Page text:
Known as a traditional refuge of Mayan culture, Mérida, the capital of Yucatán state, is widely regarded as one of Mexico’s most elegant colonial cities. Mérida’s markets are the place to head if you’re keen to stock up on gifts or enjoy a cheap, tasty meal. Here’s a guide to the best markets Mérida has to offer.
Mercado Lucas De Galvéz
This iconic Mérida
market offers stall after stall dedicated to local handicrafts, clothing and food products. Among the largest and busiest markets in the city, El Mercado Lucas De Galvéz is also a popular and cheap place to eat. One of the highlights is found downstairs in the northern end, where you’ll find a range of coctelerías serving delicious seafood cocktails – a favorite local hangover cure
Mercado Miguel Alemán
This small, clean market is a favorite for locals looking for fresh vegetables, meats and cheeses. For tourists, it is a great place to visit for a glimpse of an authentic yet refurbished and orderly local market. We would also recommend El Mercado Miguel Alemán as a place to eat breakfast. Keep an eye out for kibis which are made from ground wheat stuffed with different meats and cheeses. With roots in Middle Eastern cooking, kibi has a similar taste to falafel.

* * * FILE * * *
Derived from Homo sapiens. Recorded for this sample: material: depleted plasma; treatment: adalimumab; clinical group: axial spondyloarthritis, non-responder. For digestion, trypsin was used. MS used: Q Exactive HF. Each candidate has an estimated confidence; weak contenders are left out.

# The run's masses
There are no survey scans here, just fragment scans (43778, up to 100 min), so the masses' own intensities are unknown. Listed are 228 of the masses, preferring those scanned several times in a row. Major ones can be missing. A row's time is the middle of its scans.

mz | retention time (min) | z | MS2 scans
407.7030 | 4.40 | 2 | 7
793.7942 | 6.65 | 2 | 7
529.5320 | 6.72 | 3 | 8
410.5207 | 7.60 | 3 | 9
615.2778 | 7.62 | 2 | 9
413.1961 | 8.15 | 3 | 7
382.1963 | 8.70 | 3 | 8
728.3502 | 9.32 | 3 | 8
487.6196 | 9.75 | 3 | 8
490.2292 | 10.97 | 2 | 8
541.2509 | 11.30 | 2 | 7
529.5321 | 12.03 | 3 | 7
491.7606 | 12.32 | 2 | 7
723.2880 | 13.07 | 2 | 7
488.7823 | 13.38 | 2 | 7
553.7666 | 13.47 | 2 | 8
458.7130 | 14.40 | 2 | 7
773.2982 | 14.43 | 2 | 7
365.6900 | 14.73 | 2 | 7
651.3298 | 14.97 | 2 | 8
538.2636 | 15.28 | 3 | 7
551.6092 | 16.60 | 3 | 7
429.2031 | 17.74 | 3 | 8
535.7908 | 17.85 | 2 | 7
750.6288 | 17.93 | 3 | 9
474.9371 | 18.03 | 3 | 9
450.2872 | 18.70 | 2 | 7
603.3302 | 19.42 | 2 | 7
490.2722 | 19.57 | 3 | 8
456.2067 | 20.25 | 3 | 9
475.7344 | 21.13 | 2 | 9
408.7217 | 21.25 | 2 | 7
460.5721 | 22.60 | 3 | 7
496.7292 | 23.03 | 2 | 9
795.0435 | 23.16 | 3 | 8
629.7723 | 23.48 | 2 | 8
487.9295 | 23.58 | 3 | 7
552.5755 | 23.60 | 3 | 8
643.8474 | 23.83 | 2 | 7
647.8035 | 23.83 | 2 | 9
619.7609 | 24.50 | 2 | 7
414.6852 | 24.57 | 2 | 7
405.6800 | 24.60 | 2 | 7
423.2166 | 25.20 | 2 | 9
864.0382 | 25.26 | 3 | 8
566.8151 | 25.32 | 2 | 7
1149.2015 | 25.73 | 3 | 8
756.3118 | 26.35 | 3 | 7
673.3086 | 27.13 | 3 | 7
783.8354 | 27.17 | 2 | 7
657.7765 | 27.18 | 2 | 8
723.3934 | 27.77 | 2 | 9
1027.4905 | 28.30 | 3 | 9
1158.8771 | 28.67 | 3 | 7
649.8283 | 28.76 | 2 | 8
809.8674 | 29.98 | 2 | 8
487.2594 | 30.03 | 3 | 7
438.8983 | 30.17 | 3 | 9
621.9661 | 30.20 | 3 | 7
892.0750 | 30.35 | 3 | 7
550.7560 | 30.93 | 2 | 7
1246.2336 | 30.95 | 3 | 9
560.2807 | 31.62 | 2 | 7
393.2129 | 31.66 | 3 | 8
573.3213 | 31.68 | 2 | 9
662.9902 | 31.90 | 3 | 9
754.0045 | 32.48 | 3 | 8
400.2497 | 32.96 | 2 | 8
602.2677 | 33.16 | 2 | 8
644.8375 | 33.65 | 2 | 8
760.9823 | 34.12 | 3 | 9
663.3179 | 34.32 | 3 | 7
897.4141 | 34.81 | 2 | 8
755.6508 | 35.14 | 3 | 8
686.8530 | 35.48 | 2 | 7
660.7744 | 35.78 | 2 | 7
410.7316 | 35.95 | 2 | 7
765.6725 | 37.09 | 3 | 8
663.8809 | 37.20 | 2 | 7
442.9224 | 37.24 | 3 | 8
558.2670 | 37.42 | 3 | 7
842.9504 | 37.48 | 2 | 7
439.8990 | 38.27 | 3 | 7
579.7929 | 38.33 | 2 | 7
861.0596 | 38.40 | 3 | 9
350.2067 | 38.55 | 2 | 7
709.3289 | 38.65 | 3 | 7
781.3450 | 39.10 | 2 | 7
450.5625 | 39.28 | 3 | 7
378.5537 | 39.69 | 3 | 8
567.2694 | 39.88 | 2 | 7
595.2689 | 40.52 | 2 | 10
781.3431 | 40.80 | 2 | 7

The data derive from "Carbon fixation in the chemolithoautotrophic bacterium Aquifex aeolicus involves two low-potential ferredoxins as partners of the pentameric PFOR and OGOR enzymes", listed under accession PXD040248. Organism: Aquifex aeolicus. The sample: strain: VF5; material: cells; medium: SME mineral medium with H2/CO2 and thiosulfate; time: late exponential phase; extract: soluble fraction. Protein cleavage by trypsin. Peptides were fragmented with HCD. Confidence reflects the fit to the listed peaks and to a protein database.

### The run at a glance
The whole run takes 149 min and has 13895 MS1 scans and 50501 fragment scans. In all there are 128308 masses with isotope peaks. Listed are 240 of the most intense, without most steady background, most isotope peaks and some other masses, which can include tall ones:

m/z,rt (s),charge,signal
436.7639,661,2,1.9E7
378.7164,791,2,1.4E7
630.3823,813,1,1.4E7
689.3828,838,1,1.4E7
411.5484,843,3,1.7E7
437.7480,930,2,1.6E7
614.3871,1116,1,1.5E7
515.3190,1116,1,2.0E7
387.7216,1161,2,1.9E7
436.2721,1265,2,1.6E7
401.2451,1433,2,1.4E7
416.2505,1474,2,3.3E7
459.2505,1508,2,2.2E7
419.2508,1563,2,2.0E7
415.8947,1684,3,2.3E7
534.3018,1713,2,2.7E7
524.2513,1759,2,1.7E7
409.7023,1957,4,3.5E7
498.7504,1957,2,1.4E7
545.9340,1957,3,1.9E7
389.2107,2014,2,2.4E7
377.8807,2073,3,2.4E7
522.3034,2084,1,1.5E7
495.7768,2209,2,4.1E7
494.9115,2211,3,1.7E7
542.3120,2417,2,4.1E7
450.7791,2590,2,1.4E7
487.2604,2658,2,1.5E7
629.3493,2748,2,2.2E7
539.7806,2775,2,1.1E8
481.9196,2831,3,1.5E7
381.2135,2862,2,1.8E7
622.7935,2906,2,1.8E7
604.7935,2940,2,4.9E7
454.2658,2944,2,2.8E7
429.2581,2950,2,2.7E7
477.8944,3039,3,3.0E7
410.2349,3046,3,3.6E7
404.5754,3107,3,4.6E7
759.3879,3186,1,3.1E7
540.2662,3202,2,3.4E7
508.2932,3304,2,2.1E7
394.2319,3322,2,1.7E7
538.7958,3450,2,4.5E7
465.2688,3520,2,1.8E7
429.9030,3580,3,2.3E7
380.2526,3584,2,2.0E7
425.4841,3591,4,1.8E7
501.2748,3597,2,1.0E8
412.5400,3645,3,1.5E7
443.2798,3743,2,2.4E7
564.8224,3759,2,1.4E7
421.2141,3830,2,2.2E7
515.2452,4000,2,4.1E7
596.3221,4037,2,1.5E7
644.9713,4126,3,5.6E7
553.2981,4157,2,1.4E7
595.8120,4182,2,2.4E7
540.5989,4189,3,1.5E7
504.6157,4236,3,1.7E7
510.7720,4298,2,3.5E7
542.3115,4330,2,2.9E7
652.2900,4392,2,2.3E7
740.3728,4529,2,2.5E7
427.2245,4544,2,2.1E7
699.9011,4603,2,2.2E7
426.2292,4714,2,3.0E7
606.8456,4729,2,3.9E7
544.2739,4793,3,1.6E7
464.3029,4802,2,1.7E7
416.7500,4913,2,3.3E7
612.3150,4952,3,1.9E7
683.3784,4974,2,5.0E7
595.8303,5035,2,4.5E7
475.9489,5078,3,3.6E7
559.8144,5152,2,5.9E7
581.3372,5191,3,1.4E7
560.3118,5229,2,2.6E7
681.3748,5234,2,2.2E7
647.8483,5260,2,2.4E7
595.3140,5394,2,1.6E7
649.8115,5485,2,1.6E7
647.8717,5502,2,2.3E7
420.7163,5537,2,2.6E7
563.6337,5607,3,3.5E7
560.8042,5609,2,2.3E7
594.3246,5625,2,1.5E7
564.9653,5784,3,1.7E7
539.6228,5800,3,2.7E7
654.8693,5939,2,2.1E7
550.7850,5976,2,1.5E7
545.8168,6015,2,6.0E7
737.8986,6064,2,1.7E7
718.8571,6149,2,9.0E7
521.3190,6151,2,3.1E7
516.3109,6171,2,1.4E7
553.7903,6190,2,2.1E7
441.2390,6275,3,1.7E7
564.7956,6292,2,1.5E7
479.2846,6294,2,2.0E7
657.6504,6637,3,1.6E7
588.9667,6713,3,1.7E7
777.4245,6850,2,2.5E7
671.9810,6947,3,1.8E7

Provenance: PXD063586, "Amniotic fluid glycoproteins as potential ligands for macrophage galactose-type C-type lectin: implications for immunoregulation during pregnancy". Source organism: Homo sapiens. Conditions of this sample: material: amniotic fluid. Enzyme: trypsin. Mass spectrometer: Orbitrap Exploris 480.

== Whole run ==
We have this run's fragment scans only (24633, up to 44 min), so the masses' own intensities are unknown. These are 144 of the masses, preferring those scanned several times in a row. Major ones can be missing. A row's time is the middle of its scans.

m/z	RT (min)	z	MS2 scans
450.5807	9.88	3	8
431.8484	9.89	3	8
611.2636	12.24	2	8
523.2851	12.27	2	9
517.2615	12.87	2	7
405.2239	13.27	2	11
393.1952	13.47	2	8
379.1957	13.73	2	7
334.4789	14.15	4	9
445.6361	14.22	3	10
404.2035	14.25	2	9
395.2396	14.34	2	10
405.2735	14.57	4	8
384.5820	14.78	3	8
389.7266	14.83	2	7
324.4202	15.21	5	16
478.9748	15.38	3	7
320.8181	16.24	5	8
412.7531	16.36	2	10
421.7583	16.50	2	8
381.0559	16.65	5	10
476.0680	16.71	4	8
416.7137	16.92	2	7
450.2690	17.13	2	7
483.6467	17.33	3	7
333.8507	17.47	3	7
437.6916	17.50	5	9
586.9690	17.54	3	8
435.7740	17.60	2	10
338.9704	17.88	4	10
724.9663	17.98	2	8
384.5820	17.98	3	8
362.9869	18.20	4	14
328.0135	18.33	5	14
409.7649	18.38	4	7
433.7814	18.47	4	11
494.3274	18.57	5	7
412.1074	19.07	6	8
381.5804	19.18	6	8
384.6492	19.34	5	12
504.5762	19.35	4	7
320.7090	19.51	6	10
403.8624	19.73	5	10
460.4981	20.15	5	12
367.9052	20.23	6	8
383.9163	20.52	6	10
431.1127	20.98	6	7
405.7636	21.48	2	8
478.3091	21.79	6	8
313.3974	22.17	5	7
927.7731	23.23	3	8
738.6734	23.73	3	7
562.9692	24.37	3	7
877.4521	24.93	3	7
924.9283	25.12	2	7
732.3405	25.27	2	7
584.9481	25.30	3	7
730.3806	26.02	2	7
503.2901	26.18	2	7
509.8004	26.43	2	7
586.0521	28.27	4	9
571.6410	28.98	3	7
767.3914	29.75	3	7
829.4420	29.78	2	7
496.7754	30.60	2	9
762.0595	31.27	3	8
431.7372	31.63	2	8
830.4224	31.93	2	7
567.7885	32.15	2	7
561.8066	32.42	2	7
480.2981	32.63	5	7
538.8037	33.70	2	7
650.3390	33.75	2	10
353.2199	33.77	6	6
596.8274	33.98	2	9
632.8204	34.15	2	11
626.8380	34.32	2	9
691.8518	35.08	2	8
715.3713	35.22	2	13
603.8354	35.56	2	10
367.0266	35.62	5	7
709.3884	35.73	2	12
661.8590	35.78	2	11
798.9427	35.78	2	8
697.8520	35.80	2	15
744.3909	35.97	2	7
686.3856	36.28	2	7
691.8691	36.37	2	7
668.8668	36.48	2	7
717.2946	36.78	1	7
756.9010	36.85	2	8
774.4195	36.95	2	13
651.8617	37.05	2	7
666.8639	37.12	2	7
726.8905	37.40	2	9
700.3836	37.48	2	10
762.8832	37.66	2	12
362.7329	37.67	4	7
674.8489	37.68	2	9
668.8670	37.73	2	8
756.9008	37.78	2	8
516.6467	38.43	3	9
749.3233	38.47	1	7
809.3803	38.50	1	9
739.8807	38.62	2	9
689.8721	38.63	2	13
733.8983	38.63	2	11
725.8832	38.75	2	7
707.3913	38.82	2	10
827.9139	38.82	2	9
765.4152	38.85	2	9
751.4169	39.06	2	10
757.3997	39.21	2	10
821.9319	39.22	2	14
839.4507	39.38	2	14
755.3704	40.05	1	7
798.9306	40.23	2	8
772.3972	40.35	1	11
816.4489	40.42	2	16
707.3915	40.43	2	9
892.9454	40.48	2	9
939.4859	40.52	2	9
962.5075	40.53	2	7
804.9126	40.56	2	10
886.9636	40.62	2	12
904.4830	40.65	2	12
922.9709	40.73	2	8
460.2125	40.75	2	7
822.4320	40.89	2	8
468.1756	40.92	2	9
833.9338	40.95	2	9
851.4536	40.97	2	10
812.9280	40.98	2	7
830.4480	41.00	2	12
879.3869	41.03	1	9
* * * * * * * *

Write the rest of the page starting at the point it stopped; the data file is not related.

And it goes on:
Mercado Municipal No 2 Santos Degollado
This centrally located market is a great place to hunt for quirky souvenirs at prices lower than those found in the shops of central Mérida
or the airport. Open weekdays from 8 a.m. until 3 p.m., the covered market is divided between handicraft stalls and food stalls selling regional food. Make sure to stop by Taqueria La Lupita, which offers some of the best tacos in the city, if not the state.
Mercado Santa Ana
Located just a block from the iconic Paseo de Montejo, this market opens at 5.30 a.m. every morning and is a favorite spot for breakfasting families. You can find a very broad range of Yucatecan cuisine in the market. La Socorrito is a legendary hole-in-the-wall institution that offers cochito horneado, a marinated pork dish that is slow cooked in underground pits. Be aware that the market fills early at weekends.
Mercado San Sebastián
Another beloved food market, El Mercado San Sebastián is packed with excellent and inexpensive eateries and is often less crowded than the other markets on this list. Make sure to try huevos motuleños, a breakfast food named after the nearby town of Motul. The dish consists of eggs on tortillas with black beans and cheese. The market is open every day from 6 a.m. until 12 a.m. with a two hour siesta that begins at 3 p.m.